Thanks in part to an implementation grant from the Monadnock Alliance for Sustainable Transportation (MAST) and an anonymous donor, Main Street in Keene recently got a bicycle-friendly makeover. Whether you drive, walk, or ride a bike down Main Street, you’ve probably noticed some of the changes. For example, the bright green “bicycle boxes” on Central Square are hard to miss. A bicycle box provides space at the head of a traffic lane for bicyclists to queue during a red light, increasing visibility and safety when they enter the intersection.
Another change is the addition of “sharrows” – aka shared bicycle lane markings – along Main Street starting at Central Square and continuing south past Keene State College. These pavement markings are visual reminders for drivers to share the road with bicyclists, and they indicate where bicyclists should travel within the lane. Typically, sharrows are used on roadways where traffic speeds are slow and there is no room for a paved shoulder or bicycle lane.
These infrastructure changes are a great step in the right direction towards creating safer roads for people on bicycles. In fact, the City of Keene has received recognition from the League of American Bicyclists (LAB) for being a bronze-level “Bicycle Friendly Community,” and the recent changes on Main Street are part of a larger effort to implement “Complete Streets,” i.e. streets designed for all users of the roadway of all ages and abilities. However, to create a truly “bicycle friendly” community, we need more than just infrastructure changes. We need bicyclists and drivers alike to understand how to safely share the road.
But why should drivers want to share the road (aside from the fact that it is the law)? Even if it has been years since you’ve hopped on a bicycle, bicycling benefits you in a variety of ways. For starters, each person riding a bicycle is a person who is not driving a car, which means fewer cars and trucks on the road emitting less pollution and causing less congestion. According to LAB, if the average person biked to work or shopping once every two weeks instead of driving, we could prevent the pollution of close to one billion gallons of gasoline from entering the atmosphere every year. Unlike cars and trucks, bicycles cause almost no wear and tear on the roadway, which reduces road maintenance costs. And while some bicyclists use their bike as their sole mode of transportation, most bicyclists also own a car and therefore help to pay for the transportation infrastructure that supports cars and trucks.
However, in order to get more people riding bicycles, we need everyone to safely and responsibly share the road and make sure that people feel safe whether they are behind the wheel or behind handlebars.
For bicyclists, it is important to follow the law and take preventative measures to stay safe. In New Hampshire, bicycles are considered vehicles and bicyclists have the same rights and responsibilities as motorists. This means that bicyclists must obey all traffic laws, including traffic lights, stop signs, and yielding to pedestrians at crosswalks. In addition, bicyclists should always keep their bicycle in good repair, wear visible clothing, ride predictably (i.e. don’t swerve), and wear protective gear such as a helmet.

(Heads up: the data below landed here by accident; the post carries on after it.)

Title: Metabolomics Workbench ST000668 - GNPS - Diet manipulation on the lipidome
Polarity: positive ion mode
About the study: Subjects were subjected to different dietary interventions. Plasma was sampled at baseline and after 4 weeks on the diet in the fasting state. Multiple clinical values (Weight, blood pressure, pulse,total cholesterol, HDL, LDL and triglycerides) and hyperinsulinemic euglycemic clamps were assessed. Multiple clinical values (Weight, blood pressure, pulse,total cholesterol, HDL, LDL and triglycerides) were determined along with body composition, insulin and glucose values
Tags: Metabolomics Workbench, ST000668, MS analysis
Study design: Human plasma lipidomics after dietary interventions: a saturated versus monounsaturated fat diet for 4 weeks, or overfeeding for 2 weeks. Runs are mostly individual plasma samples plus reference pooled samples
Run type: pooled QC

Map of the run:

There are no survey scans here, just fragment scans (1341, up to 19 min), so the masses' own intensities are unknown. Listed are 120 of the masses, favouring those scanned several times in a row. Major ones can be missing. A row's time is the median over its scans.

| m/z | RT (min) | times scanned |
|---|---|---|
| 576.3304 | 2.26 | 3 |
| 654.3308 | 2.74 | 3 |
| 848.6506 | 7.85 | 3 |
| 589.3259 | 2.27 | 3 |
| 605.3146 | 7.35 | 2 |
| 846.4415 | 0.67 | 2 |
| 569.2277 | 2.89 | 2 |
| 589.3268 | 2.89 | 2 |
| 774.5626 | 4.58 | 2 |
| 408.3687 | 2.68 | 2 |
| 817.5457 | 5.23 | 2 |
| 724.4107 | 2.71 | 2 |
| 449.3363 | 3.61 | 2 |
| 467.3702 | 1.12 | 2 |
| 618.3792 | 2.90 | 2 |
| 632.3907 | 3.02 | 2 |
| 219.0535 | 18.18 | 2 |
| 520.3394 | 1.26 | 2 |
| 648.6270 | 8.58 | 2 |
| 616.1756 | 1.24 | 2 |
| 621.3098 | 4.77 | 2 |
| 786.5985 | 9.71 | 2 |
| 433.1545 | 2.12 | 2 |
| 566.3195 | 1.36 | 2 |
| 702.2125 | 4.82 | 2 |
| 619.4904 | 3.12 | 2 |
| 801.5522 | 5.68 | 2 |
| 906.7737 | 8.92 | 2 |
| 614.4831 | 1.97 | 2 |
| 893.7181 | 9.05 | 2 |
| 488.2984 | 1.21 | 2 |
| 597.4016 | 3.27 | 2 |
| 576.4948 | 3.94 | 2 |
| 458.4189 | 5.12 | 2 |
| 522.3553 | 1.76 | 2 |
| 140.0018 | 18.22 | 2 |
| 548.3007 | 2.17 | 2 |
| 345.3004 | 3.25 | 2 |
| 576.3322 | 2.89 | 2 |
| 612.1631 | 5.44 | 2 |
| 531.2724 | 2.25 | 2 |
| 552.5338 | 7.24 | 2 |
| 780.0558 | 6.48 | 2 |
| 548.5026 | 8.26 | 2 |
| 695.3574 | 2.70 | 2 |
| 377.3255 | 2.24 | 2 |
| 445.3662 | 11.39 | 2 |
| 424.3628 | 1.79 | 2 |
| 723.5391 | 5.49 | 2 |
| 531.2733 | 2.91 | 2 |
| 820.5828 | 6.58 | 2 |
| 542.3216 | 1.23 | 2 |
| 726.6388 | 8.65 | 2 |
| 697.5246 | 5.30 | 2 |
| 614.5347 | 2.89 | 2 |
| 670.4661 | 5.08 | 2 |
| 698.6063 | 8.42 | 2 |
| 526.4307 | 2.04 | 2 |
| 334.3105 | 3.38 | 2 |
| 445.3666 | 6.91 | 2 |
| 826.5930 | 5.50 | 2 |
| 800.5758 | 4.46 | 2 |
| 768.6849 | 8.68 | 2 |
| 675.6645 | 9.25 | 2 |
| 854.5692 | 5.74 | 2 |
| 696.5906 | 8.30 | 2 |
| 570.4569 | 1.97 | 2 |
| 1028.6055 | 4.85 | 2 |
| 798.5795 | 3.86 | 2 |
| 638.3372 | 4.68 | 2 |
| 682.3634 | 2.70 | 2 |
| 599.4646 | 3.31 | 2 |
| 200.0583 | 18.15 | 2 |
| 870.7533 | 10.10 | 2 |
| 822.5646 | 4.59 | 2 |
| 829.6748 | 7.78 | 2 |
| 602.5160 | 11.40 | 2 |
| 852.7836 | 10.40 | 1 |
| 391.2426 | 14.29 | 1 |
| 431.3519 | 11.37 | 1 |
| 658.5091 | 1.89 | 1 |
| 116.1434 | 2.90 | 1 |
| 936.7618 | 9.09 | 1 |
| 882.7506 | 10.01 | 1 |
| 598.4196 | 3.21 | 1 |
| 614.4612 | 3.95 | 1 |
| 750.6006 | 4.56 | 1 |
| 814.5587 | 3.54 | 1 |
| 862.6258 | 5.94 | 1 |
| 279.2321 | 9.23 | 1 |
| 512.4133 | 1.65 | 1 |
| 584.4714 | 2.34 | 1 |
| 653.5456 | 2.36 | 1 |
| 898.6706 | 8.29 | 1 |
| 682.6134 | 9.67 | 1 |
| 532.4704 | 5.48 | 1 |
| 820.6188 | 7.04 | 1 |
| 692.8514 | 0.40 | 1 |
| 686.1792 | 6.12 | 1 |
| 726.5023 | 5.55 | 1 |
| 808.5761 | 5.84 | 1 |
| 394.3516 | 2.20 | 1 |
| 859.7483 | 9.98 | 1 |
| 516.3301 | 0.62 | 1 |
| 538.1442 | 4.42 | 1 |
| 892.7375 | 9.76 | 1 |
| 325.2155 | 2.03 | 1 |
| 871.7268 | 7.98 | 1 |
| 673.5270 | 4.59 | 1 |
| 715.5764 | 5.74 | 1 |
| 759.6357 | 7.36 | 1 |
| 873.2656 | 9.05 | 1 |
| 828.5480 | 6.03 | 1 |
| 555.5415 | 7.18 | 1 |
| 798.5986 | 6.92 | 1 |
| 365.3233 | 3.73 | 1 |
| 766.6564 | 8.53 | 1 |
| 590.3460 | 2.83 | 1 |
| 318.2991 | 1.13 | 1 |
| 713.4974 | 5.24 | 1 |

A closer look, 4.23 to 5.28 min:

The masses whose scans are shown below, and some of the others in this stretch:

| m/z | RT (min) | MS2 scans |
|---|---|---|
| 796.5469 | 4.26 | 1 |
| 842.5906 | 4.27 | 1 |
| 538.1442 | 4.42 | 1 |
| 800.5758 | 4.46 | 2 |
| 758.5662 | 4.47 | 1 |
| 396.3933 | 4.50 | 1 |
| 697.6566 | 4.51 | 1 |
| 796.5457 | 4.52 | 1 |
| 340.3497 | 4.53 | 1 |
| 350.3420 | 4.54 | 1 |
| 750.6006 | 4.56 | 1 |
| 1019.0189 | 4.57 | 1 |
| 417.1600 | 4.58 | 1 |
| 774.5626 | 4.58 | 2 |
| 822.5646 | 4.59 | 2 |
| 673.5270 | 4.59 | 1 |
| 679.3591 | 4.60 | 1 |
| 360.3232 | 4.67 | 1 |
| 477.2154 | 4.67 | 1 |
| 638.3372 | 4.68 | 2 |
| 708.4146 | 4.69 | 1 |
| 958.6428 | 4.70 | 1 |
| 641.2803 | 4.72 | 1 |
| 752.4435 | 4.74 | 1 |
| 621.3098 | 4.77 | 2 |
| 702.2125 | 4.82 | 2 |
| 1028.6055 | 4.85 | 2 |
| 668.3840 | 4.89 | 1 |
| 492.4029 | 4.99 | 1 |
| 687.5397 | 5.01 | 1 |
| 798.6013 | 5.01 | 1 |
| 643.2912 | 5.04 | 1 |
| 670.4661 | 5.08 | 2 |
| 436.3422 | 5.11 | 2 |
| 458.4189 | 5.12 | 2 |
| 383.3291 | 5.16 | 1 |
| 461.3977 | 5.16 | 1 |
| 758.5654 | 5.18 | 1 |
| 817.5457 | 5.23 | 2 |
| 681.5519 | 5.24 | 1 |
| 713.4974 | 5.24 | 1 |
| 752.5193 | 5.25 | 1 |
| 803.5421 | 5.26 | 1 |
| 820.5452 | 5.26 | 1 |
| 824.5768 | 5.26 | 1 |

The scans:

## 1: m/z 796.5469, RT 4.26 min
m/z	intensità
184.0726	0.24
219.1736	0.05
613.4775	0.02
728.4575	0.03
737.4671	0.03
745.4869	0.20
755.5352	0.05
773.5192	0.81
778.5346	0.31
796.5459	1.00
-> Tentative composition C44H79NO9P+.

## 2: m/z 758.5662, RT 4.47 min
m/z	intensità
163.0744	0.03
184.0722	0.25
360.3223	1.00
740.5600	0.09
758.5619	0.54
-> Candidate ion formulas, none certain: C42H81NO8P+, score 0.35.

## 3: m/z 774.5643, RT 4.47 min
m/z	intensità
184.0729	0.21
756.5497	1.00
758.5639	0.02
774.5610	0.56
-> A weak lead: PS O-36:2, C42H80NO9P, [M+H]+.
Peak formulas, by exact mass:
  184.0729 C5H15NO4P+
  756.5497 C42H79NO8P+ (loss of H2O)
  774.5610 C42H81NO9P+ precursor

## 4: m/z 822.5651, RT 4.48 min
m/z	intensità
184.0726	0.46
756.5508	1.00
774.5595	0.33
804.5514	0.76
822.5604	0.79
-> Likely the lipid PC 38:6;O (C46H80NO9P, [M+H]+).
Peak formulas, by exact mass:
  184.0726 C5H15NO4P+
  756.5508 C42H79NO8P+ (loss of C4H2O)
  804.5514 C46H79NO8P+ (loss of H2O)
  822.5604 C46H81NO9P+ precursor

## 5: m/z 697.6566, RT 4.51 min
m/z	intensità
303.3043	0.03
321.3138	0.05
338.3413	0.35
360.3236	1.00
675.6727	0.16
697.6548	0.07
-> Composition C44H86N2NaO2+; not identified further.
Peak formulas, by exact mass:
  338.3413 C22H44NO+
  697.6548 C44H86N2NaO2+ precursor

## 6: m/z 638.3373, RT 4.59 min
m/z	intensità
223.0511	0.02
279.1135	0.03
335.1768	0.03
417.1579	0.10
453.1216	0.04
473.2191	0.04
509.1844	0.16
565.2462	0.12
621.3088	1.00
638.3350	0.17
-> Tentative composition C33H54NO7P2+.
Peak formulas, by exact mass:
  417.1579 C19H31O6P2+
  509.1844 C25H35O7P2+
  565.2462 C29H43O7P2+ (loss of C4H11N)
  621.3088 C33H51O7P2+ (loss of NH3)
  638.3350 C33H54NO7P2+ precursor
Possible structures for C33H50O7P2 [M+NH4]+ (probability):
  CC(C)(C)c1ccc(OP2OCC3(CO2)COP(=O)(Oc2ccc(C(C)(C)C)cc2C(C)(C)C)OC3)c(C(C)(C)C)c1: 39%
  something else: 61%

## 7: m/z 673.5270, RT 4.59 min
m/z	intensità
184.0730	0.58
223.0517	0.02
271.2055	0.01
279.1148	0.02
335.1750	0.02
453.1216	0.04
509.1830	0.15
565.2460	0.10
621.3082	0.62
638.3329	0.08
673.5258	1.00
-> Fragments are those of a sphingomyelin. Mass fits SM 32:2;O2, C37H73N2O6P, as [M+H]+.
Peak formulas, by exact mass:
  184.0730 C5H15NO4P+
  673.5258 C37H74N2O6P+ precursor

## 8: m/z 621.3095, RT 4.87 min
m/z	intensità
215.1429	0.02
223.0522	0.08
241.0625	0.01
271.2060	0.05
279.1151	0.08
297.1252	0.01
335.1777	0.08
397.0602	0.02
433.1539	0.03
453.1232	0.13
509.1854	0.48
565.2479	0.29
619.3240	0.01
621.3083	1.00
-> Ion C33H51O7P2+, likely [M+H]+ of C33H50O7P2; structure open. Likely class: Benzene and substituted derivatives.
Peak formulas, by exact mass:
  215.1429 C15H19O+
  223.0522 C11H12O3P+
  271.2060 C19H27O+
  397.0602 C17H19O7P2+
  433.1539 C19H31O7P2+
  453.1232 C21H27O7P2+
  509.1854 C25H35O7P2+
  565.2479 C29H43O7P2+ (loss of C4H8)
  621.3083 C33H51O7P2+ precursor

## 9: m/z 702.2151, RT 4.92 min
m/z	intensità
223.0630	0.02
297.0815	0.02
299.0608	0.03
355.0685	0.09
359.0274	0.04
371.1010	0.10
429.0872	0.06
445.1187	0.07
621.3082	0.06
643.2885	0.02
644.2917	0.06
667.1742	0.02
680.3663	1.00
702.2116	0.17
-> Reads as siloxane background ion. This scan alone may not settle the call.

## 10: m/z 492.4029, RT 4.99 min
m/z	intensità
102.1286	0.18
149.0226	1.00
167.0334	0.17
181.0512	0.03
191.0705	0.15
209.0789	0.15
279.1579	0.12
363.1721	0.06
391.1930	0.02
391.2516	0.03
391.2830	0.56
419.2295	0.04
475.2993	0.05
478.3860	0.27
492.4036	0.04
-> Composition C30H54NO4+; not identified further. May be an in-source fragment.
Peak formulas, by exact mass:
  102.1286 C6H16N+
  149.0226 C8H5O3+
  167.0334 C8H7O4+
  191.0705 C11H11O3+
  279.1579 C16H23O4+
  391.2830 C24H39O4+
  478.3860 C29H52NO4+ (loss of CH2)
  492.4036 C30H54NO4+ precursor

As a driver, there are many things you can do to improve safety and prevent crashes with people riding bicycles, including:
- Watch for bicyclists at intersections. Intersections are one of the most dangerous places for bicyclists because drivers making turns through the intersection often don’t look for cyclists and therefore do not see them until it is too late.
- Pass with care. Bicyclists should always try to ride as predictably as possible, however sometimes debris in the shoulder, a pothole, or other circumstance can cause bicyclists to make sudden and unexpected movements. Drivers should always pass cautiously and leave at least three feet of horizontal passing distance. In NH, the law states that divers must leave at least three feet of passing distance, and more if the car is going faster than 30 mph. In some cases, this may require crossing the double yellow line (this is ok, as long as there is no oncoming traffic!).
- Be patient. While it may be frustrating to get stuck behind a bicyclist for a few seconds or even minutes, remember that the person riding the bicycle is someone’s father, sister, daughter, or friend. Wait until you can safely pass; saving time is not worth risking someone’s life.
If we are all respectful of each other on the road, we can make our community safe for everyone, regardless of how we get around.
For more information about how to safely share the road, visit the NH Department of Transportation Pedestrian and Bicycle Program page at www.nh.gov/dot/programs/bikeped or the Monadnock Alliance for Sustainable Transportation website at www.MASTNH.org.